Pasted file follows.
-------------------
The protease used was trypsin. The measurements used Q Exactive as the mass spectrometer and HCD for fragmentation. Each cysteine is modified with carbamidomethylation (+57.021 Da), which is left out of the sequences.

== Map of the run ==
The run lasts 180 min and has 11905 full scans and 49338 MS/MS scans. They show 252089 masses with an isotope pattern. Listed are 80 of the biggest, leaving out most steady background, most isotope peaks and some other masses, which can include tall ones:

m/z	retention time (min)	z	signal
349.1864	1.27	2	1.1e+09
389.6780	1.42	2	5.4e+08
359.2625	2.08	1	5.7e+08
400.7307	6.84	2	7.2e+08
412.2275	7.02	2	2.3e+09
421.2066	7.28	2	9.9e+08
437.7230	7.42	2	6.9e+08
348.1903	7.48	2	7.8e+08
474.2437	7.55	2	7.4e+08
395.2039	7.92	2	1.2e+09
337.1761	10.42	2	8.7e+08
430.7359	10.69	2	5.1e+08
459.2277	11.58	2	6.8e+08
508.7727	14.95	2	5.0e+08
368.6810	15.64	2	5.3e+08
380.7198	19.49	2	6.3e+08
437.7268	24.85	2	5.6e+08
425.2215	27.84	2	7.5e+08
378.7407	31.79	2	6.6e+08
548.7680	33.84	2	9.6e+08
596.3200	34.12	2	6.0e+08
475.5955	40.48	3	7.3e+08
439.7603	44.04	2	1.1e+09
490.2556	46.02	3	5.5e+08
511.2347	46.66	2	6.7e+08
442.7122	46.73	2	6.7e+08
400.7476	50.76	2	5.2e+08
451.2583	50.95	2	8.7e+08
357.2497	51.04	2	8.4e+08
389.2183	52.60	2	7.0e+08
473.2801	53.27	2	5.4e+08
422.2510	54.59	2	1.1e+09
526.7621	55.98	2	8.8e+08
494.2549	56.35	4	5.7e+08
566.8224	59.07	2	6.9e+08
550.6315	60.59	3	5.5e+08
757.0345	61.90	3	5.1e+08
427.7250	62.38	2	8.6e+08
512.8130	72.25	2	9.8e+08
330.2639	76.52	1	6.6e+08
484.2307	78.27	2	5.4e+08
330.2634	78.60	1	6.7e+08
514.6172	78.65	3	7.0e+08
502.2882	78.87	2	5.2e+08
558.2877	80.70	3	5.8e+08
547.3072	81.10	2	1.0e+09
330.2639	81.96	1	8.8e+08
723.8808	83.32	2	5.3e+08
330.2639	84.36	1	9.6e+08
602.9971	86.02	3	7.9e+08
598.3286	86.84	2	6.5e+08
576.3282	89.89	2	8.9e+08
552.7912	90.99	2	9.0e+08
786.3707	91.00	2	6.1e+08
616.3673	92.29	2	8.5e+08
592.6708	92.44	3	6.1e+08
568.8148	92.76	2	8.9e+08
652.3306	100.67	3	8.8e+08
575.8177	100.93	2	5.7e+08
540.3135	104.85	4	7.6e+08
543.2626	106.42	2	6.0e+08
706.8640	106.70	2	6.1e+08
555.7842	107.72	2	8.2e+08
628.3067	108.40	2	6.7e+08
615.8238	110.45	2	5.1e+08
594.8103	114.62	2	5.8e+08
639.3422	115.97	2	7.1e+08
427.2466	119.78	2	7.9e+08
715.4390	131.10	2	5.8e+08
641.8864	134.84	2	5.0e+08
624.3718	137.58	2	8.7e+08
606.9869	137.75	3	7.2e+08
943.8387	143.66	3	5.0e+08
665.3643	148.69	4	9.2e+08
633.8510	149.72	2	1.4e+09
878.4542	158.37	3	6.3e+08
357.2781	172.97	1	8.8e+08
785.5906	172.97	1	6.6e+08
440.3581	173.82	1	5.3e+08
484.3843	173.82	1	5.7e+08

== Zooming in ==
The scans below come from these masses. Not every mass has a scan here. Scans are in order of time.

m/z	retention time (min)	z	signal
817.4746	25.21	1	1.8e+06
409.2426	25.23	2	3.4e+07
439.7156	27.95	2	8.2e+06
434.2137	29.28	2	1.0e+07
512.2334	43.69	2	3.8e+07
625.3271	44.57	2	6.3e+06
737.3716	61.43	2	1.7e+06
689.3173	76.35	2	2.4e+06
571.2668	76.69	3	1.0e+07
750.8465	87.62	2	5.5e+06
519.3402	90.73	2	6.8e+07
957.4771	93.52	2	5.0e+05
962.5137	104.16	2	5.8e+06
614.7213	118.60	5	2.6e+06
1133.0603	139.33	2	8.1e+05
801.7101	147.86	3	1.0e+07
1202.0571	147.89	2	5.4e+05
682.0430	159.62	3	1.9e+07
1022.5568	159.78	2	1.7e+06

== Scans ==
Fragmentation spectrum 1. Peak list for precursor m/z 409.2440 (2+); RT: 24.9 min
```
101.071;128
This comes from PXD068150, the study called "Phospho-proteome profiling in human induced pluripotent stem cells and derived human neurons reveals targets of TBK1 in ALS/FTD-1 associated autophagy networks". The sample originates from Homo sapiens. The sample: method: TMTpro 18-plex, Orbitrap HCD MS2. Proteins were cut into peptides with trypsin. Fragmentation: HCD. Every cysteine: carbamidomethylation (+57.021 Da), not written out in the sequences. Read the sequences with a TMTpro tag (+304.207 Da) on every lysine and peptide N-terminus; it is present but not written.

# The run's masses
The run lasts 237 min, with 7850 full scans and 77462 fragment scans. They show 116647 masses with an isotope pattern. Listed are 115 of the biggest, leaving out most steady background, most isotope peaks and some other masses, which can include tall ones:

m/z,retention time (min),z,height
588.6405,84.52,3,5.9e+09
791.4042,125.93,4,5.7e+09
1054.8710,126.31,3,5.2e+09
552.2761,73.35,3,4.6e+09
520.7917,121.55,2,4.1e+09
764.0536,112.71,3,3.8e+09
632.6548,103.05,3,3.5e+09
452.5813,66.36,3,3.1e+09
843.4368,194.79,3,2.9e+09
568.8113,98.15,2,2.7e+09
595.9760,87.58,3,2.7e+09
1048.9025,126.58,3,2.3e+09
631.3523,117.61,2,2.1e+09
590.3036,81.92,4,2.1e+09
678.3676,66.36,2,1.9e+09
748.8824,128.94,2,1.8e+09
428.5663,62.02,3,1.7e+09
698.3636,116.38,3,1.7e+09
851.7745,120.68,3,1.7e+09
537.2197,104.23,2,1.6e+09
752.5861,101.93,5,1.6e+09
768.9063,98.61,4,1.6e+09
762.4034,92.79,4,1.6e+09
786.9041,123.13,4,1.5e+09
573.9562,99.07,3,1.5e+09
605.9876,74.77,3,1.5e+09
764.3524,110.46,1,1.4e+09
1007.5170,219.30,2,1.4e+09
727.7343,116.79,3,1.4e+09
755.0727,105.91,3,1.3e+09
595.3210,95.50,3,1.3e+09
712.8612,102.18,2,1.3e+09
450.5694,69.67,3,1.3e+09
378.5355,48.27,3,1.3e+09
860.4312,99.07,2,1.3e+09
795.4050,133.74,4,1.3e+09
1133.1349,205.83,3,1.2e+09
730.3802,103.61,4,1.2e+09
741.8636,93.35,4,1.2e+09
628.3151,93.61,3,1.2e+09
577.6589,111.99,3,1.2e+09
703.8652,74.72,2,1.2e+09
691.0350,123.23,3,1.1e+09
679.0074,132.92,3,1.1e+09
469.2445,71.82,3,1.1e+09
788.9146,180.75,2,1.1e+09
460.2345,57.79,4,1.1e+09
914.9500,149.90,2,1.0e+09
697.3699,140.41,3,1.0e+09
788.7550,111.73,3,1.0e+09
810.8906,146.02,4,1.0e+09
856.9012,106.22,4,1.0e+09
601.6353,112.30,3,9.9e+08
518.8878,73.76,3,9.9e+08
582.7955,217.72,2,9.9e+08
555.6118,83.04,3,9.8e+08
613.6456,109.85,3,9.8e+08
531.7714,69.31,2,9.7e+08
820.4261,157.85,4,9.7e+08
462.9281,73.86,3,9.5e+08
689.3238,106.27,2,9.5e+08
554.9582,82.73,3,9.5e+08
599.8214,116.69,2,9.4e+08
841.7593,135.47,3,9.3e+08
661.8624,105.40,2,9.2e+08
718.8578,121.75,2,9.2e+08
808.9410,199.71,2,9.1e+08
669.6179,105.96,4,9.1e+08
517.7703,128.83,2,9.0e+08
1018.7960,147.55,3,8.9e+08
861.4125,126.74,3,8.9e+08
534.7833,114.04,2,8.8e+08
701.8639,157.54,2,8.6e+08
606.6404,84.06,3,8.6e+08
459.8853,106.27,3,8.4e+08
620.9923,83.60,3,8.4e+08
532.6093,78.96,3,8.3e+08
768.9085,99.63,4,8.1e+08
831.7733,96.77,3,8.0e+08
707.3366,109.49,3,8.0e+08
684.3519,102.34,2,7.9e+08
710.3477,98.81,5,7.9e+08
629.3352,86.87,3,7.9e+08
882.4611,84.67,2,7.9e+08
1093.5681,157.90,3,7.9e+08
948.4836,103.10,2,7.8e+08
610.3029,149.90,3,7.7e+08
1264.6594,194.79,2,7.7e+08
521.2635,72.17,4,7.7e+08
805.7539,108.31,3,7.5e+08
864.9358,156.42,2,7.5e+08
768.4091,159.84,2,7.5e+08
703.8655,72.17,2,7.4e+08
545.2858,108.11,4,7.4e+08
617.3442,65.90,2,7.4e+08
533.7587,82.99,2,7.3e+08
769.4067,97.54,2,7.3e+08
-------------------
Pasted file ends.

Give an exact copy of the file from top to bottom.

The protease used was trypsin. The measurements used Q Exactive as the mass spectrometer and HCD for fragmentation. Each cysteine is modified with carbamidomethylation (+57.021 Da), which is left out of the sequences.

== Map of the run ==
The run lasts 180 min and has 11905 full scans and 49338 MS/MS scans. They show 252089 masses with an isotope pattern. Listed are 80 of the biggest, leaving out most steady background, most isotope peaks and some other masses, which can include tall ones:

m/z	retention time (min)	z	signal
349.1864	1.27	2	1.1e+09
389.6780	1.42	2	5.4e+08
359.2625	2.08	1	5.7e+08
400.7307	6.84	2	7.2e+08
412.2275	7.02	2	2.3e+09
421.2066	7.28	2	9.9e+08
437.7230	7.42	2	6.9e+08
348.1903	7.48	2	7.8e+08
474.2437	7.55	2	7.4e+08
395.2039	7.92	2	1.2e+09
337.1761	10.42	2	8.7e+08
430.7359	10.69	2	5.1e+08
459.2277	11.58	2	6.8e+08
508.7727	14.95	2	5.0e+08
368.6810	15.64	2	5.3e+08
380.7198	19.49	2	6.3e+08
437.7268	24.85	2	5.6e+08
425.2215	27.84	2	7.5e+08
378.7407	31.79	2	6.6e+08
548.7680	33.84	2	9.6e+08
596.3200	34.12	2	6.0e+08
475.5955	40.48	3	7.3e+08
439.7603	44.04	2	1.1e+09
490.2556	46.02	3	5.5e+08
511.2347	46.66	2	6.7e+08
442.7122	46.73	2	6.7e+08
400.7476	50.76	2	5.2e+08
451.2583	50.95	2	8.7e+08
357.2497	51.04	2	8.4e+08
389.2183	52.60	2	7.0e+08
473.2801	53.27	2	5.4e+08
422.2510	54.59	2	1.1e+09
526.7621	55.98	2	8.8e+08
494.2549	56.35	4	5.7e+08
566.8224	59.07	2	6.9e+08
550.6315	60.59	3	5.5e+08
757.0345	61.90	3	5.1e+08
427.7250	62.38	2	8.6e+08
512.8130	72.25	2	9.8e+08
330.2639	76.52	1	6.6e+08
484.2307	78.27	2	5.4e+08
330.2634	78.60	1	6.7e+08
514.6172	78.65	3	7.0e+08
502.2882	78.87	2	5.2e+08
558.2877	80.70	3	5.8e+08
547.3072	81.10	2	1.0e+09
330.2639	81.96	1	8.8e+08
723.8808	83.32	2	5.3e+08
330.2639	84.36	1	9.6e+08
602.9971	86.02	3	7.9e+08
598.3286	86.84	2	6.5e+08
576.3282	89.89	2	8.9e+08
552.7912	90.99	2	9.0e+08
786.3707	91.00	2	6.1e+08
616.3673	92.29	2	8.5e+08
592.6708	92.44	3	6.1e+08
568.8148	92.76	2	8.9e+08
652.3306	100.67	3	8.8e+08
575.8177	100.93	2	5.7e+08
540.3135	104.85	4	7.6e+08
543.2626	106.42	2	6.0e+08
706.8640	106.70	2	6.1e+08
555.7842	107.72	2	8.2e+08
628.3067	108.40	2	6.7e+08
615.8238	110.45	2	5.1e+08
594.8103	114.62	2	5.8e+08
639.3422	115.97	2	7.1e+08
427.2466	119.78	2	7.9e+08
715.4390	131.10	2	5.8e+08
641.8864	134.84	2	5.0e+08
624.3718	137.58	2	8.7e+08
606.9869	137.75	3	7.2e+08
943.8387	143.66	3	5.0e+08
665.3643	148.69	4	9.2e+08
633.8510	149.72	2	1.4e+09
878.4542	158.37	3	6.3e+08
357.2781	172.97	1	8.8e+08
785.5906	172.97	1	6.6e+08
440.3581	173.82	1	5.3e+08
484.3843	173.82	1	5.7e+08

== Zooming in ==
The scans below come from these masses. Not every mass has a scan here. Scans are in order of time.

m/z	retention time (min)	z	signal
817.4746	25.21	1	1.8e+06
409.2426	25.23	2	3.4e+07
439.7156	27.95	2	8.2e+06
434.2137	29.28	2	1.0e+07
512.2334	43.69	2	3.8e+07
625.3271	44.57	2	6.3e+06
737.3716	61.43	2	1.7e+06
689.3173	76.35	2	2.4e+06
571.2668	76.69	3	1.0e+07
750.8465	87.62	2	5.5e+06
519.3402	90.73	2	6.8e+07
957.4771	93.52	2	5.0e+05
962.5137	104.16	2	5.8e+06
614.7213	118.60	5	2.6e+06
1133.0603	139.33	2	8.1e+05
801.7101	147.86	3	1.0e+07
1202.0571	147.89	2	5.4e+05
682.0430	159.62	3	1.9e+07
1022.5568	159.78	2	1.7e+06

== Scans ==
Fragmentation spectrum 1. Peak list for precursor m/z 409.2440 (2+); RT: 24.9 min
```
101.071;128
This comes from PXD068150, the study called "Phospho-proteome profiling in human induced pluripotent stem cells and derived human neurons reveals targets of TBK1 in ALS/FTD-1 associated autophagy networks". The sample originates from Homo sapiens. The sample: method: TMTpro 18-plex, Orbitrap HCD MS2. Proteins were cut into peptides with trypsin. Fragmentation: HCD. Every cysteine: carbamidomethylation (+57.021 Da), not written out in the sequences. Read the sequences with a TMTpro tag (+304.207 Da) on every lysine and peptide N-terminus; it is present but not written.

# The run's masses
The run lasts 237 min, with 7850 full scans and 77462 fragment scans. They show 116647 masses with an isotope pattern. Listed are 115 of the biggest, leaving out most steady background, most isotope peaks and some other masses, which can include tall ones:

m/z,retention time (min),z,height
588.6405,84.52,3,5.9e+09
791.4042,125.93,4,5.7e+09
1054.8710,126.31,3,5.2e+09
552.2761,73.35,3,4.6e+09
520.7917,121.55,2,4.1e+09
764.0536,112.71,3,3.8e+09
632.6548,103.05,3,3.5e+09
452.5813,66.36,3,3.1e+09
843.4368,194.79,3,2.9e+09
568.8113,98.15,2,2.7e+09
595.9760,87.58,3,2.7e+09
1048.9025,126.58,3,2.3e+09
631.3523,117.61,2,2.1e+09
590.3036,81.92,4,2.1e+09
678.3676,66.36,2,1.9e+09
748.8824,128.94,2,1.8e+09
428.5663,62.02,3,1.7e+09
698.3636,116.38,3,1.7e+09
851.7745,120.68,3,1.7e+09
537.2197,104.23,2,1.6e+09
752.5861,101.93,5,1.6e+09
768.9063,98.61,4,1.6e+09
762.4034,92.79,4,1.6e+09
786.9041,123.13,4,1.5e+09
573.9562,99.07,3,1.5e+09
605.9876,74.77,3,1.5e+09
764.3524,110.46,1,1.4e+09
1007.5170,219.30,2,1.4e+09
727.7343,116.79,3,1.4e+09
755.0727,105.91,3,1.3e+09
595.3210,95.50,3,1.3e+09
712.8612,102.18,2,1.3e+09
450.5694,69.67,3,1.3e+09
378.5355,48.27,3,1.3e+09
860.4312,99.07,2,1.3e+09
795.4050,133.74,4,1.3e+09
1133.1349,205.83,3,1.2e+09
730.3802,103.61,4,1.2e+09
741.8636,93.35,4,1.2e+09
628.3151,93.61,3,1.2e+09
577.6589,111.99,3,1.2e+09
703.8652,74.72,2,1.2e+09
691.0350,123.23,3,1.1e+09
679.0074,132.92,3,1.1e+09
469.2445,71.82,3,1.1e+09
788.9146,180.75,2,1.1e+09
460.2345,57.79,4,1.1e+09
914.9500,149.90,2,1.0e+09
697.3699,140.41,3,1.0e+09
788.7550,111.73,3,1.0e+09
810.8906,146.02,4,1.0e+09
856.9012,106.22,4,1.0e+09
601.6353,112.30,3,9.9e+08
518.8878,73.76,3,9.9e+08
582.7955,217.72,2,9.9e+08
555.6118,83.04,3,9.8e+08
613.6456,109.85,3,9.8e+08
531.7714,69.31,2,9.7e+08
820.4261,157.85,4,9.7e+08
462.9281,73.86,3,9.5e+08
689.3238,106.27,2,9.5e+08
554.9582,82.73,3,9.5e+08
599.8214,116.69,2,9.4e+08
841.7593,135.47,3,9.3e+08
661.8624,105.40,2,9.2e+08
718.8578,121.75,2,9.2e+08
808.9410,199.71,2,9.1e+08
669.6179,105.96,4,9.1e+08
517.7703,128.83,2,9.0e+08
1018.7960,147.55,3,8.9e+08
861.4125,126.74,3,8.9e+08
534.7833,114.04,2,8.8e+08
701.8639,157.54,2,8.6e+08
606.6404,84.06,3,8.6e+08
459.8853,106.27,3,8.4e+08
620.9923,83.60,3,8.4e+08
532.6093,78.96,3,8.3e+08
768.9085,99.63,4,8.1e+08
831.7733,96.77,3,8.0e+08
707.3366,109.49,3,8.0e+08
684.3519,102.34,2,7.9e+08
710.3477,98.81,5,7.9e+08
629.3352,86.87,3,7.9e+08
882.4611,84.67,2,7.9e+08
1093.5681,157.90,3,7.9e+08
948.4836,103.10,2,7.8e+08
610.3029,149.90,3,7.7e+08
1264.6594,194.79,2,7.7e+08
521.2635,72.17,4,7.7e+08
805.7539,108.31,3,7.5e+08
864.9358,156.42,2,7.5e+08
768.4091,159.84,2,7.5e+08
703.8655,72.17,2,7.4e+08
545.2858,108.11,4,7.4e+08
617.3442,65.90,2,7.4e+08
533.7587,82.99,2,7.3e+08
769.4067,97.54,2,7.3e+08